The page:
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The Americas refers collectively to North and South America, as a relatively recent and less ambiguous alternative to the name America, which may refer to either the Americas (typically in languages other than English, where it is often considered a single continent) or to the United States (in English and colloquially in other languages).
Geographical Location and Status Edit
The Americas consist of the land mass located to the east of the Pacific Ocean and the west of the Atlantic Ocean, and are generally divided into North America, South America, and Central America. The term also usually includes the Caribbean, the islands in and around the Caribbean Sea, and Greenland, though not Iceland, for cultural and historical reasons. The isthmus of Central America is usually considered geographically part of North America. The Americas are often also described collectively as the Western Hemisphere or, during the colonial era, as the New World.
The classification of the Americas as a single continent vs multiple continents is debated. Traditionally in English-speaking countries, North and South America are considered two continents, reflected by the use of the plural name the Americas. In many other countries, they are considered a single continent, so (an equivalent of) the singular America is used in several languages, though it should be noted that even those who consider the Americas to be two continents may still use the singular to refer to the two collectively. The singular America is also found in English in reference to the pre-Columbian or early Columbian era, such as in the common phrase "Christopher Columbus discovered America". The single-entity concept also appears thematically. For example, the five rings of the Olympic flag represent the five parts of the world, with a single ring representing all of the Americas.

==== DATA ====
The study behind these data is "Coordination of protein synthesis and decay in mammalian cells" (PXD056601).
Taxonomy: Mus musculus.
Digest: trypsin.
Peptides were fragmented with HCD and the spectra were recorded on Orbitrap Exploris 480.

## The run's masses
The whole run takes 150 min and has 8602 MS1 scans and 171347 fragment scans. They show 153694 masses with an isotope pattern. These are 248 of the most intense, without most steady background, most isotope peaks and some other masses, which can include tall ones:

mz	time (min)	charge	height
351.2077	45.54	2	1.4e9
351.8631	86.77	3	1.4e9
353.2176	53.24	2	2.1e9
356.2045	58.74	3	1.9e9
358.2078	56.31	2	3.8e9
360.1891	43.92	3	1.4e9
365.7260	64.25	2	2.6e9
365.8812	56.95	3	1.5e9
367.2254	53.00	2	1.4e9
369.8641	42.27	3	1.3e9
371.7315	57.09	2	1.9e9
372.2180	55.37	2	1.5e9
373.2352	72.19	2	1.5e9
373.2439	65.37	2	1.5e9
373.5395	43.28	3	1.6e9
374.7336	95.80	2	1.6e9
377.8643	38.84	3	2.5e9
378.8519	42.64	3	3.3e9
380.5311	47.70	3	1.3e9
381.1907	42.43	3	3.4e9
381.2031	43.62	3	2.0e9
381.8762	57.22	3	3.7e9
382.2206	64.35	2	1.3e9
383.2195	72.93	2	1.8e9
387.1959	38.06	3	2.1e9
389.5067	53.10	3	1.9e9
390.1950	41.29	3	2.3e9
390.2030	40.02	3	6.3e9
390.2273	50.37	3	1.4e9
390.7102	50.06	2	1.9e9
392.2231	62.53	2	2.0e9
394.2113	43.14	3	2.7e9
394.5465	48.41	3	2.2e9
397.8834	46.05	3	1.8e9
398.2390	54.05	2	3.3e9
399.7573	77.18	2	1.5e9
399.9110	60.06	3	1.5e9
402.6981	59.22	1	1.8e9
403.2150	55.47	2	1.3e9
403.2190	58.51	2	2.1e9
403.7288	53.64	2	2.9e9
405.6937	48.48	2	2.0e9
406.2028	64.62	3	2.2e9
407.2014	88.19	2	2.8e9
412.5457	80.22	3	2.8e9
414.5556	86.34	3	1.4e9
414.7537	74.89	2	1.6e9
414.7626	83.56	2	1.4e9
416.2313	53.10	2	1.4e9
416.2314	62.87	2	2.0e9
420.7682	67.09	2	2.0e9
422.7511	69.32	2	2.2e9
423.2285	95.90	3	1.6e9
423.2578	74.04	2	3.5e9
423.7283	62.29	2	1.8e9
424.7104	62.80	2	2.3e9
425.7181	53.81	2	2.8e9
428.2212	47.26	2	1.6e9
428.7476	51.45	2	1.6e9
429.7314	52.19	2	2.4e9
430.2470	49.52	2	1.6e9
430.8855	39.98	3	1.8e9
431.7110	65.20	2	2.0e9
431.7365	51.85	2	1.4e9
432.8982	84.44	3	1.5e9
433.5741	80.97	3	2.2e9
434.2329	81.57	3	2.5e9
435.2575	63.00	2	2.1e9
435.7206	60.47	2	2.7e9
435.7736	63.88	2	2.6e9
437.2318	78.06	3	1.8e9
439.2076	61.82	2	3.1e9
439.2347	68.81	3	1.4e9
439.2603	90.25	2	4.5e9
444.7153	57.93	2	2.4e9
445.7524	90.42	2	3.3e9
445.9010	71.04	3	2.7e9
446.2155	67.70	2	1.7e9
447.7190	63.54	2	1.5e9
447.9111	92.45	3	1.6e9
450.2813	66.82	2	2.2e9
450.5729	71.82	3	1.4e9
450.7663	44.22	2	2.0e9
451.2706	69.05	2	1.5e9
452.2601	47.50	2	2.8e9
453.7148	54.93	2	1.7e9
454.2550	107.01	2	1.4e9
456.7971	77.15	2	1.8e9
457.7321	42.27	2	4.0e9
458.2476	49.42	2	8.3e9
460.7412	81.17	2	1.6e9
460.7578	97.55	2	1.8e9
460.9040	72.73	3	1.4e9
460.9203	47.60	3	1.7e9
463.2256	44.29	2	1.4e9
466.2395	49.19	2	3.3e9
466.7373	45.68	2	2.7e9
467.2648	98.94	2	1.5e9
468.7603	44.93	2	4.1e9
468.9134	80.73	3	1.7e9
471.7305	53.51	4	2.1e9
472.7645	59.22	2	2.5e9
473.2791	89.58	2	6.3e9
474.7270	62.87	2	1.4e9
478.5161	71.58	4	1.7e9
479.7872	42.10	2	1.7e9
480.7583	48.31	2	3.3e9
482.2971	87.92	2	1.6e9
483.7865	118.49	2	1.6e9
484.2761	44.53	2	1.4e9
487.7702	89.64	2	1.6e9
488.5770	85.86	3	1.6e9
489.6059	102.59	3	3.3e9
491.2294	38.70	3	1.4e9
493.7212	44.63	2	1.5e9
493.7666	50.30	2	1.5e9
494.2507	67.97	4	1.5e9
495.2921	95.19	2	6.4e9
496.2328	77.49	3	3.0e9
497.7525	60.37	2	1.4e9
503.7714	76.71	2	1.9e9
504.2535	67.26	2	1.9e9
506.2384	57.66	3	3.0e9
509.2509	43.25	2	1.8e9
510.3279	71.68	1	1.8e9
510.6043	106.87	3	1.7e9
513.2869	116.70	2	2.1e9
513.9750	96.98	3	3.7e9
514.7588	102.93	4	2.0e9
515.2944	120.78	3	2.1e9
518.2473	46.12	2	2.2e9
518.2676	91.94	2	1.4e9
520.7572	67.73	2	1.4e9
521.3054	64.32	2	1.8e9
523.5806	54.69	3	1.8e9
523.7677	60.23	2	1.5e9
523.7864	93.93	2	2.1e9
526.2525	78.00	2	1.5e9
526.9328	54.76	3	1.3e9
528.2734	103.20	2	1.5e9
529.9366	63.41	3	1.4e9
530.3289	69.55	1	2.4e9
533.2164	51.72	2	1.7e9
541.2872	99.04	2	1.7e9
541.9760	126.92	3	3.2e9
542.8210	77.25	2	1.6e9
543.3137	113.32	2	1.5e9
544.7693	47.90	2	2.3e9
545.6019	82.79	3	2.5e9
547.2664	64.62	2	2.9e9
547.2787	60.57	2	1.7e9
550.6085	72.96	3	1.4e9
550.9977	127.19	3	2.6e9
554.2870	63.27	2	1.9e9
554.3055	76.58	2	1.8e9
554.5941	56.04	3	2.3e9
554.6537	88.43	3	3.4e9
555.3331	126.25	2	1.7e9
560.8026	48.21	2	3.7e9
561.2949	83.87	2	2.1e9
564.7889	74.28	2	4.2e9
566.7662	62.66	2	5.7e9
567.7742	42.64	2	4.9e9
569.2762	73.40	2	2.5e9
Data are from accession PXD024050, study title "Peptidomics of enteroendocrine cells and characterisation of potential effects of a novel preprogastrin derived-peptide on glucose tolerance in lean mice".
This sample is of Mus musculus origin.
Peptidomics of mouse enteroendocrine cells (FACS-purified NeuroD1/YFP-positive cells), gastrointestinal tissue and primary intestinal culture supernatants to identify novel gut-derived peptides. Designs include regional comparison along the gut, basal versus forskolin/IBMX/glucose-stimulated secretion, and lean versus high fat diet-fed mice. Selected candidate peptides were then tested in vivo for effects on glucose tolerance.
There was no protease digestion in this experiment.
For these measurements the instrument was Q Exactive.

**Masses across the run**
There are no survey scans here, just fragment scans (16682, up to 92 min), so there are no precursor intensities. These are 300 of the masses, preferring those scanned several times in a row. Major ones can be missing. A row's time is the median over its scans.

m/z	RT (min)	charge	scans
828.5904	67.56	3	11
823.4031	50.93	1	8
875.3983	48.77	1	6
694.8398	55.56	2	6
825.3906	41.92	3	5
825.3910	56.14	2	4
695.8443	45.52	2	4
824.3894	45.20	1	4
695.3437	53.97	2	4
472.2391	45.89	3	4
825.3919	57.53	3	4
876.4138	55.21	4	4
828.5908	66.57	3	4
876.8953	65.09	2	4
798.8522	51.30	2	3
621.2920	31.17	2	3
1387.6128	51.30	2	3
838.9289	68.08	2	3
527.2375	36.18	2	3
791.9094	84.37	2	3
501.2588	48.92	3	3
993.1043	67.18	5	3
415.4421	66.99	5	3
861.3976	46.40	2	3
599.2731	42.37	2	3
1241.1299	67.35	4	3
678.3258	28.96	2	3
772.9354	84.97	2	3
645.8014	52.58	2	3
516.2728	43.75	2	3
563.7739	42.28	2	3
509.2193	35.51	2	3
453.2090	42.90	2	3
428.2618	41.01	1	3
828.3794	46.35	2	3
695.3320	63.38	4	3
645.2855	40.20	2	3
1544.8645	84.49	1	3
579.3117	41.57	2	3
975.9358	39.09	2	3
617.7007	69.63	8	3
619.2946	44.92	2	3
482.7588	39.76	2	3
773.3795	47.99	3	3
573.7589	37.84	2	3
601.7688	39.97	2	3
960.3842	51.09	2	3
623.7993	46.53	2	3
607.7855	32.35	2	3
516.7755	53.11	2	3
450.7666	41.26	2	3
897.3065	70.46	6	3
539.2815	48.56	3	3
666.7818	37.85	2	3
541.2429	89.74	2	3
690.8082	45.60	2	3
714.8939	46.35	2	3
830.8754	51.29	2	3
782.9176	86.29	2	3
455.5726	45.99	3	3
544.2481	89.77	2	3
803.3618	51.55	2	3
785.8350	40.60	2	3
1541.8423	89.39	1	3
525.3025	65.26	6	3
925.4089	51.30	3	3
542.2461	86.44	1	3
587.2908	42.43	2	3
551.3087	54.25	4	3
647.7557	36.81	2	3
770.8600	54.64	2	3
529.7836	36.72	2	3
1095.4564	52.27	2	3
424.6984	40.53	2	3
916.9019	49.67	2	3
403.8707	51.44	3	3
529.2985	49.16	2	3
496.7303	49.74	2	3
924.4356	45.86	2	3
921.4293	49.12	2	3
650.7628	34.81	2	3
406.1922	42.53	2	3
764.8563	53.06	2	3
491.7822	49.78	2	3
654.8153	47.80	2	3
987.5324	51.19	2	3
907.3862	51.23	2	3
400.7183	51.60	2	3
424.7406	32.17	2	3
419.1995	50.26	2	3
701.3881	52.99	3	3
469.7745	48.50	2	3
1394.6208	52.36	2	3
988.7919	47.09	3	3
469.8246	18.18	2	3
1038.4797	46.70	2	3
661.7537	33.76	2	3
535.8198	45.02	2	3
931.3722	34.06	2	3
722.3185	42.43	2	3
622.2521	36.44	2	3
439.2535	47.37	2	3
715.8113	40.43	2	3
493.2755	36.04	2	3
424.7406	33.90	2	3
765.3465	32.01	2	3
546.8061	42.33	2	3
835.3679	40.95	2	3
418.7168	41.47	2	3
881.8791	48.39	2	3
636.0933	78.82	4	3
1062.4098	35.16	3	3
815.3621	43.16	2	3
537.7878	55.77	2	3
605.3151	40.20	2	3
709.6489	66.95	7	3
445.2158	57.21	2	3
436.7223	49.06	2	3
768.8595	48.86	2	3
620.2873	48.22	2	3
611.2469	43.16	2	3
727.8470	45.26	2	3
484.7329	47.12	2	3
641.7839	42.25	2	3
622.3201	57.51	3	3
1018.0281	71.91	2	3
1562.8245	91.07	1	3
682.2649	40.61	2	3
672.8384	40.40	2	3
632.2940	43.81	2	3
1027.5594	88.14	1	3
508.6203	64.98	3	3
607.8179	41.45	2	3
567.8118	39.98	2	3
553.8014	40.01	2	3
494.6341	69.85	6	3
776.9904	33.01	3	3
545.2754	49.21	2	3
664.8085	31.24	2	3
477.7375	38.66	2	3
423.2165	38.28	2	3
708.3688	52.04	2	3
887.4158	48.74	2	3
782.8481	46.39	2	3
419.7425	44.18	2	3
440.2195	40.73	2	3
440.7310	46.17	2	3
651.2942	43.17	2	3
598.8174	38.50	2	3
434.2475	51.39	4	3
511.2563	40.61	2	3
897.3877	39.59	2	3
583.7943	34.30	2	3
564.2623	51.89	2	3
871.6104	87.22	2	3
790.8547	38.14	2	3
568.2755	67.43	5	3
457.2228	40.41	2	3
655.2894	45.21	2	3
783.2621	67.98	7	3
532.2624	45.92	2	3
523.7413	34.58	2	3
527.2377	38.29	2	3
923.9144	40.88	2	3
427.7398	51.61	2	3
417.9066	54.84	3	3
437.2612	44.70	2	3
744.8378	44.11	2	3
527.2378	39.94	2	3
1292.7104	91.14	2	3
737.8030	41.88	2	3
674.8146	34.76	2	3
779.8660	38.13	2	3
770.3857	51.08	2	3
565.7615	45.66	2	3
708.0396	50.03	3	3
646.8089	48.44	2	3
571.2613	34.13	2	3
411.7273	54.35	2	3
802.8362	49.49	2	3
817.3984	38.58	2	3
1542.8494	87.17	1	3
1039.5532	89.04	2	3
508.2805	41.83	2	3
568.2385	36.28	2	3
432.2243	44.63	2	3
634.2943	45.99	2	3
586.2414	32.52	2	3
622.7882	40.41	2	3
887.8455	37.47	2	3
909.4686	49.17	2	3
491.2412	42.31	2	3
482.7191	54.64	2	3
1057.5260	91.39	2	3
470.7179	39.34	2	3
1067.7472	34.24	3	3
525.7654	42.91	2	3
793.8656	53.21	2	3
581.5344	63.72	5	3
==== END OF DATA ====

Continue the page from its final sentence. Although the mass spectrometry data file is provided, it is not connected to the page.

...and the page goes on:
Peoples of the Americas Edit
People who live in the Americas are sometimes referred to as being American, although the word American is used much more commonly in English, and some other languages, to refer to a citizen of the United States of America. The Spanish language uses norteamericano ("North American") or estadounidense (literally "United Statesian") when referring to U.S. citizens. In French, états-unien (états-unienne for women) has been coined, but américain(ne) is more commonly used informally. In German, the term Amerikaner is commonly used to refer the citizens of the United States, while it is rare to use the more specific US-Amerikaner. In Italy the term Americano is used to refer to things or people pertaining to the USA but the word Statunitense is also popular.
In Portugal and Brazil, U.S. residents are mostly called americanos (common usage) or norte-americano (formal usage), while estadunidense is commonly used, to reinforce the idea that the term American should not be reserved exclusively for the United States. On the other hand, Mexico is properly the "United Mexican States" (Estados Unidos Mexicanos), although its residents do not refer to themselves as "estadounidenses". See American for further discussion.
See also: American